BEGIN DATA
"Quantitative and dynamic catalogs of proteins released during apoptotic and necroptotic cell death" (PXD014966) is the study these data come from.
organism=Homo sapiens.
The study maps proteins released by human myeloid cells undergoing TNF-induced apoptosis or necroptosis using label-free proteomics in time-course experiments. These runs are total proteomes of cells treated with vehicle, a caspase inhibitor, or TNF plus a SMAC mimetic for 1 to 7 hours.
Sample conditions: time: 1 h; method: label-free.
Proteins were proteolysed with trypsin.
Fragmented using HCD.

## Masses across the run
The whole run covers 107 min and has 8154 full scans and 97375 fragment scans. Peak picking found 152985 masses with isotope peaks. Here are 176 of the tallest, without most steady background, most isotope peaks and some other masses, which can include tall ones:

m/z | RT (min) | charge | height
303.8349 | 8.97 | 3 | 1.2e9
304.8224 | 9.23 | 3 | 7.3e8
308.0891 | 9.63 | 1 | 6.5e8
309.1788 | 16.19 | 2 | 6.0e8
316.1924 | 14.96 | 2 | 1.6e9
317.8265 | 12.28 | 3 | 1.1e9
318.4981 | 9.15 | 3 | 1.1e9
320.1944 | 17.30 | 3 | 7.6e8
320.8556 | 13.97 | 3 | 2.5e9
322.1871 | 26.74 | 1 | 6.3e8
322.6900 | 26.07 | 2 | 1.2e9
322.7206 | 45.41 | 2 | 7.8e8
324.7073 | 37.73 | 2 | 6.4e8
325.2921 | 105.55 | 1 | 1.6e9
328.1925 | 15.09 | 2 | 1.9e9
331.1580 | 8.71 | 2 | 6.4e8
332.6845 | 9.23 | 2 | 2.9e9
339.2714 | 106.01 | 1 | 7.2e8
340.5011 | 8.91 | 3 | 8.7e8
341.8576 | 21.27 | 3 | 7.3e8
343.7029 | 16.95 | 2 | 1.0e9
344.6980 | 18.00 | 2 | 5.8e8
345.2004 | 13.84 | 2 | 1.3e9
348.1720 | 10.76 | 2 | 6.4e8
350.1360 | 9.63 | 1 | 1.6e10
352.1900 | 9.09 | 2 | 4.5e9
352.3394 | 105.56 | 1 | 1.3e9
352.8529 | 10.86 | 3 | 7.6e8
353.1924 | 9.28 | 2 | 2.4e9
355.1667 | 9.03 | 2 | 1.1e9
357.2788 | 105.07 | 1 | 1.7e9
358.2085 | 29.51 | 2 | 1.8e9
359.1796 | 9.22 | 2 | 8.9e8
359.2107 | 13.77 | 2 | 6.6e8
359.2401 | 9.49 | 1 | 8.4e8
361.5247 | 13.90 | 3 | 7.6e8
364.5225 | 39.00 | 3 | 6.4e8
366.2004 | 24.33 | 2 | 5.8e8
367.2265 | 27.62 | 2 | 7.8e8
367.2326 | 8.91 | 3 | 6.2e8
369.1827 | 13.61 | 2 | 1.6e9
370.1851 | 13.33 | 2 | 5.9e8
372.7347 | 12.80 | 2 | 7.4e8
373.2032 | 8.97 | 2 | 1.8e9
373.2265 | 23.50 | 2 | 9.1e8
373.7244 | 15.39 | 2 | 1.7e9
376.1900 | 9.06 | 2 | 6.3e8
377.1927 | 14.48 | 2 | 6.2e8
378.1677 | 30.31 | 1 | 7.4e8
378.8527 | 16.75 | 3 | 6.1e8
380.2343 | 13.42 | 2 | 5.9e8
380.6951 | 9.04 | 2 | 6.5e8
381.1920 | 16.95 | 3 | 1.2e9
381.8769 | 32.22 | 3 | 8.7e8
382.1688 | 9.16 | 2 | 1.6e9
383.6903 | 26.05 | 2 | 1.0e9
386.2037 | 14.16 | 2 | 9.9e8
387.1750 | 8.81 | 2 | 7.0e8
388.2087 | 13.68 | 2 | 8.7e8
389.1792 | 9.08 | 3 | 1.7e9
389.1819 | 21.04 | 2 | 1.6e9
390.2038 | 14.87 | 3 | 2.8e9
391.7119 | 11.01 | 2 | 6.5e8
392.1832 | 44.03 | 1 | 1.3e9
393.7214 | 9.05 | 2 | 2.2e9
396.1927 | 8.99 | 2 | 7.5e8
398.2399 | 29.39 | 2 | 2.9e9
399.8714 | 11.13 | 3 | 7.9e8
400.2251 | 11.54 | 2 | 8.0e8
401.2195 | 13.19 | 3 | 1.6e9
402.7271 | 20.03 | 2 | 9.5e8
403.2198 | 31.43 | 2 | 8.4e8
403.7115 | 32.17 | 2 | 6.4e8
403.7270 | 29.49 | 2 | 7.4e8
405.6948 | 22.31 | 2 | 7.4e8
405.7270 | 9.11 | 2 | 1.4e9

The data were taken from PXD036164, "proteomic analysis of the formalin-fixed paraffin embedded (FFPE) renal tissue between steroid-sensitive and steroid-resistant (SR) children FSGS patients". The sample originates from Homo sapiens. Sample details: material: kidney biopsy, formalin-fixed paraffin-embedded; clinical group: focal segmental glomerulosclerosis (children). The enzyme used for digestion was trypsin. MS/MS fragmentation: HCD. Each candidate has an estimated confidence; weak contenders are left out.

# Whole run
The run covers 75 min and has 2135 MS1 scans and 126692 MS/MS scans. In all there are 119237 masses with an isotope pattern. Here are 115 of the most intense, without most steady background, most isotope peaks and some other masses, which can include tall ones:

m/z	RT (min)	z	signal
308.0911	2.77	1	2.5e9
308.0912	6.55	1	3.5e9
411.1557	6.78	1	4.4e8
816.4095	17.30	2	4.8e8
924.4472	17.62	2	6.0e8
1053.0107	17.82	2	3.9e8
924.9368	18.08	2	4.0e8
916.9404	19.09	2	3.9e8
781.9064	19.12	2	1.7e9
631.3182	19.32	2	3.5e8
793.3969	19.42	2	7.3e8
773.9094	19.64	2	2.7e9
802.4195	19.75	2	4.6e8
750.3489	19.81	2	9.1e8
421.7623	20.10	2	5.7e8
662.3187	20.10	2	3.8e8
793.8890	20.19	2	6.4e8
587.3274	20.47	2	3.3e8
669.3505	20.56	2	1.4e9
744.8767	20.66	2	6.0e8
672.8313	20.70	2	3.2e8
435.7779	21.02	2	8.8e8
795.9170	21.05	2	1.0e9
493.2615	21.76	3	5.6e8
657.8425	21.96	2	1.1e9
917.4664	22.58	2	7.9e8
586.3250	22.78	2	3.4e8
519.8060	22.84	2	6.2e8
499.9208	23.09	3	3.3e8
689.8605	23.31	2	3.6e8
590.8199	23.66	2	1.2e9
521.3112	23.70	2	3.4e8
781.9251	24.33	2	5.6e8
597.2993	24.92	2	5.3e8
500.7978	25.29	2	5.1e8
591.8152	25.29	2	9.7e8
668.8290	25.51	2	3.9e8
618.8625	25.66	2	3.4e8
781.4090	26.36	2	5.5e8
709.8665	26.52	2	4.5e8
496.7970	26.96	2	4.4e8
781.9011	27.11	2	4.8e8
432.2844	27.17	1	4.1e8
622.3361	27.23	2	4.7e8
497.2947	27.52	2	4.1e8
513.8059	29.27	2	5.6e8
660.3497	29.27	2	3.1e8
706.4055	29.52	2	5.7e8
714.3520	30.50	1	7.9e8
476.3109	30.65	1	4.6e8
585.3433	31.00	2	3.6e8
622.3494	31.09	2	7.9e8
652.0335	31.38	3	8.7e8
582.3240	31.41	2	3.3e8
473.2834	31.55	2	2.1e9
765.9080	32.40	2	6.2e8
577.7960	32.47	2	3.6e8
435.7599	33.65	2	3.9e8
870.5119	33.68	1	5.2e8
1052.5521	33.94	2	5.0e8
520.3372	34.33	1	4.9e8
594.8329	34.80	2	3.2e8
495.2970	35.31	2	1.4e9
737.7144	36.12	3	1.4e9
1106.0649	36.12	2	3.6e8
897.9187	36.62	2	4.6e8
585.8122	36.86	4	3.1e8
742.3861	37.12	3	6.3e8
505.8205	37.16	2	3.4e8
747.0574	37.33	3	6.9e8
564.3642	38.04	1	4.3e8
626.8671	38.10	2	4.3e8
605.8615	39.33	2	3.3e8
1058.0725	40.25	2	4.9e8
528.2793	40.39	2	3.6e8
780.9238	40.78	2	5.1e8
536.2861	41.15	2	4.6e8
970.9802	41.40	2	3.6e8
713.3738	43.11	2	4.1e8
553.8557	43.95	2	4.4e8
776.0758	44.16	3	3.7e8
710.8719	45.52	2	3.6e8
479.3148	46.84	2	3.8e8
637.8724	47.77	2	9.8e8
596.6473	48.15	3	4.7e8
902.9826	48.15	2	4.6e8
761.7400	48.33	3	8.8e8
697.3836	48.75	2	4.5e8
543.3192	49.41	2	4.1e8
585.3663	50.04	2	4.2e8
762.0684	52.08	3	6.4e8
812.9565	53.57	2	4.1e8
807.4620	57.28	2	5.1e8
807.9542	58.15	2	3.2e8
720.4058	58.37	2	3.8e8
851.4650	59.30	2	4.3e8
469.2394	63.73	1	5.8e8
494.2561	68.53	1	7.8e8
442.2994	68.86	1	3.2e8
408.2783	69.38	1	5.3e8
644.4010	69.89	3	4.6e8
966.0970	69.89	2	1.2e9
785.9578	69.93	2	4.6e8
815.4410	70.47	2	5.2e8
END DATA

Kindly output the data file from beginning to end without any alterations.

"Quantitative and dynamic catalogs of proteins released during apoptotic and necroptotic cell death" (PXD014966) is the study these data come from.
organism=Homo sapiens.
The study maps proteins released by human myeloid cells undergoing TNF-induced apoptosis or necroptosis using label-free proteomics in time-course experiments. These runs are total proteomes of cells treated with vehicle, a caspase inhibitor, or TNF plus a SMAC mimetic for 1 to 7 hours.
Sample conditions: time: 1 h; method: label-free.
Proteins were proteolysed with trypsin.
Fragmented using HCD.

## Masses across the run
The whole run covers 107 min and has 8154 full scans and 97375 fragment scans. Peak picking found 152985 masses with isotope peaks. Here are 176 of the tallest, without most steady background, most isotope peaks and some other masses, which can include tall ones:

m/z | RT (min) | charge | height
303.8349 | 8.97 | 3 | 1.2e9
304.8224 | 9.23 | 3 | 7.3e8
308.0891 | 9.63 | 1 | 6.5e8
309.1788 | 16.19 | 2 | 6.0e8
316.1924 | 14.96 | 2 | 1.6e9
317.8265 | 12.28 | 3 | 1.1e9
318.4981 | 9.15 | 3 | 1.1e9
320.1944 | 17.30 | 3 | 7.6e8
320.8556 | 13.97 | 3 | 2.5e9
322.1871 | 26.74 | 1 | 6.3e8
322.6900 | 26.07 | 2 | 1.2e9
322.7206 | 45.41 | 2 | 7.8e8
324.7073 | 37.73 | 2 | 6.4e8
325.2921 | 105.55 | 1 | 1.6e9
328.1925 | 15.09 | 2 | 1.9e9
331.1580 | 8.71 | 2 | 6.4e8
332.6845 | 9.23 | 2 | 2.9e9
339.2714 | 106.01 | 1 | 7.2e8
340.5011 | 8.91 | 3 | 8.7e8
341.8576 | 21.27 | 3 | 7.3e8
343.7029 | 16.95 | 2 | 1.0e9
344.6980 | 18.00 | 2 | 5.8e8
345.2004 | 13.84 | 2 | 1.3e9
348.1720 | 10.76 | 2 | 6.4e8
350.1360 | 9.63 | 1 | 1.6e10
352.1900 | 9.09 | 2 | 4.5e9
352.3394 | 105.56 | 1 | 1.3e9
352.8529 | 10.86 | 3 | 7.6e8
353.1924 | 9.28 | 2 | 2.4e9
355.1667 | 9.03 | 2 | 1.1e9
357.2788 | 105.07 | 1 | 1.7e9
358.2085 | 29.51 | 2 | 1.8e9
359.1796 | 9.22 | 2 | 8.9e8
359.2107 | 13.77 | 2 | 6.6e8
359.2401 | 9.49 | 1 | 8.4e8
361.5247 | 13.90 | 3 | 7.6e8
364.5225 | 39.00 | 3 | 6.4e8
366.2004 | 24.33 | 2 | 5.8e8
367.2265 | 27.62 | 2 | 7.8e8
367.2326 | 8.91 | 3 | 6.2e8
369.1827 | 13.61 | 2 | 1.6e9
370.1851 | 13.33 | 2 | 5.9e8
372.7347 | 12.80 | 2 | 7.4e8
373.2032 | 8.97 | 2 | 1.8e9
373.2265 | 23.50 | 2 | 9.1e8
373.7244 | 15.39 | 2 | 1.7e9
376.1900 | 9.06 | 2 | 6.3e8
377.1927 | 14.48 | 2 | 6.2e8
378.1677 | 30.31 | 1 | 7.4e8
378.8527 | 16.75 | 3 | 6.1e8
380.2343 | 13.42 | 2 | 5.9e8
380.6951 | 9.04 | 2 | 6.5e8
381.1920 | 16.95 | 3 | 1.2e9
381.8769 | 32.22 | 3 | 8.7e8
382.1688 | 9.16 | 2 | 1.6e9
383.6903 | 26.05 | 2 | 1.0e9
386.2037 | 14.16 | 2 | 9.9e8
387.1750 | 8.81 | 2 | 7.0e8
388.2087 | 13.68 | 2 | 8.7e8
389.1792 | 9.08 | 3 | 1.7e9
389.1819 | 21.04 | 2 | 1.6e9
390.2038 | 14.87 | 3 | 2.8e9
391.7119 | 11.01 | 2 | 6.5e8
392.1832 | 44.03 | 1 | 1.3e9
393.7214 | 9.05 | 2 | 2.2e9
396.1927 | 8.99 | 2 | 7.5e8
398.2399 | 29.39 | 2 | 2.9e9
399.8714 | 11.13 | 3 | 7.9e8
400.2251 | 11.54 | 2 | 8.0e8
401.2195 | 13.19 | 3 | 1.6e9
402.7271 | 20.03 | 2 | 9.5e8
403.2198 | 31.43 | 2 | 8.4e8
403.7115 | 32.17 | 2 | 6.4e8
403.7270 | 29.49 | 2 | 7.4e8
405.6948 | 22.31 | 2 | 7.4e8
405.7270 | 9.11 | 2 | 1.4e9

The data were taken from PXD036164, "proteomic analysis of the formalin-fixed paraffin embedded (FFPE) renal tissue between steroid-sensitive and steroid-resistant (SR) children FSGS patients". The sample originates from Homo sapiens. Sample details: material: kidney biopsy, formalin-fixed paraffin-embedded; clinical group: focal segmental glomerulosclerosis (children). The enzyme used for digestion was trypsin. MS/MS fragmentation: HCD. Each candidate has an estimated confidence; weak contenders are left out.

# Whole run
The run covers 75 min and has 2135 MS1 scans and 126692 MS/MS scans. In all there are 119237 masses with an isotope pattern. Here are 115 of the most intense, without most steady background, most isotope peaks and some other masses, which can include tall ones:

m/z	RT (min)	z	signal
308.0911	2.77	1	2.5e9
308.0912	6.55	1	3.5e9
411.1557	6.78	1	4.4e8
816.4095	17.30	2	4.8e8
924.4472	17.62	2	6.0e8
1053.0107	17.82	2	3.9e8
924.9368	18.08	2	4.0e8
916.9404	19.09	2	3.9e8
781.9064	19.12	2	1.7e9
631.3182	19.32	2	3.5e8
793.3969	19.42	2	7.3e8
773.9094	19.64	2	2.7e9
802.4195	19.75	2	4.6e8
750.3489	19.81	2	9.1e8
421.7623	20.10	2	5.7e8
662.3187	20.10	2	3.8e8
793.8890	20.19	2	6.4e8
587.3274	20.47	2	3.3e8
669.3505	20.56	2	1.4e9
744.8767	20.66	2	6.0e8
672.8313	20.70	2	3.2e8
435.7779	21.02	2	8.8e8
795.9170	21.05	2	1.0e9
493.2615	21.76	3	5.6e8
657.8425	21.96	2	1.1e9
917.4664	22.58	2	7.9e8
586.3250	22.78	2	3.4e8
519.8060	22.84	2	6.2e8
499.9208	23.09	3	3.3e8
689.8605	23.31	2	3.6e8
590.8199	23.66	2	1.2e9
521.3112	23.70	2	3.4e8
781.9251	24.33	2	5.6e8
597.2993	24.92	2	5.3e8
500.7978	25.29	2	5.1e8
591.8152	25.29	2	9.7e8
668.8290	25.51	2	3.9e8
618.8625	25.66	2	3.4e8
781.4090	26.36	2	5.5e8
709.8665	26.52	2	4.5e8
496.7970	26.96	2	4.4e8
781.9011	27.11	2	4.8e8
432.2844	27.17	1	4.1e8
622.3361	27.23	2	4.7e8
497.2947	27.52	2	4.1e8
513.8059	29.27	2	5.6e8
660.3497	29.27	2	3.1e8
706.4055	29.52	2	5.7e8
714.3520	30.50	1	7.9e8
476.3109	30.65	1	4.6e8
585.3433	31.00	2	3.6e8
622.3494	31.09	2	7.9e8
652.0335	31.38	3	8.7e8
582.3240	31.41	2	3.3e8
473.2834	31.55	2	2.1e9
765.9080	32.40	2	6.2e8
577.7960	32.47	2	3.6e8
435.7599	33.65	2	3.9e8
870.5119	33.68	1	5.2e8
1052.5521	33.94	2	5.0e8
520.3372	34.33	1	4.9e8
594.8329	34.80	2	3.2e8
495.2970	35.31	2	1.4e9
737.7144	36.12	3	1.4e9
1106.0649	36.12	2	3.6e8
897.9187	36.62	2	4.6e8
585.8122	36.86	4	3.1e8
742.3861	37.12	3	6.3e8
505.8205	37.16	2	3.4e8
747.0574	37.33	3	6.9e8
564.3642	38.04	1	4.3e8
626.8671	38.10	2	4.3e8
605.8615	39.33	2	3.3e8
1058.0725	40.25	2	4.9e8
528.2793	40.39	2	3.6e8
780.9238	40.78	2	5.1e8
536.2861	41.15	2	4.6e8
970.9802	41.40	2	3.6e8
713.3738	43.11	2	4.1e8
553.8557	43.95	2	4.4e8
776.0758	44.16	3	3.7e8
710.8719	45.52	2	3.6e8
479.3148	46.84	2	3.8e8
637.8724	47.77	2	9.8e8
596.6473	48.15	3	4.7e8
902.9826	48.15	2	4.6e8
761.7400	48.33	3	8.8e8
697.3836	48.75	2	4.5e8
543.3192	49.41	2	4.1e8
585.3663	50.04	2	4.2e8
762.0684	52.08	3	6.4e8
812.9565	53.57	2	4.1e8
807.4620	57.28	2	5.1e8
807.9542	58.15	2	3.2e8
720.4058	58.37	2	3.8e8
851.4650	59.30	2	4.3e8
469.2394	63.73	1	5.8e8
494.2561	68.53	1	7.8e8
442.2994	68.86	1	3.2e8
408.2783	69.38	1	5.3e8
644.4010	69.89	3	4.6e8
966.0970	69.89	2	1.2e9
785.9578	69.93	2	4.6e8
815.4410	70.47	2	5.2e8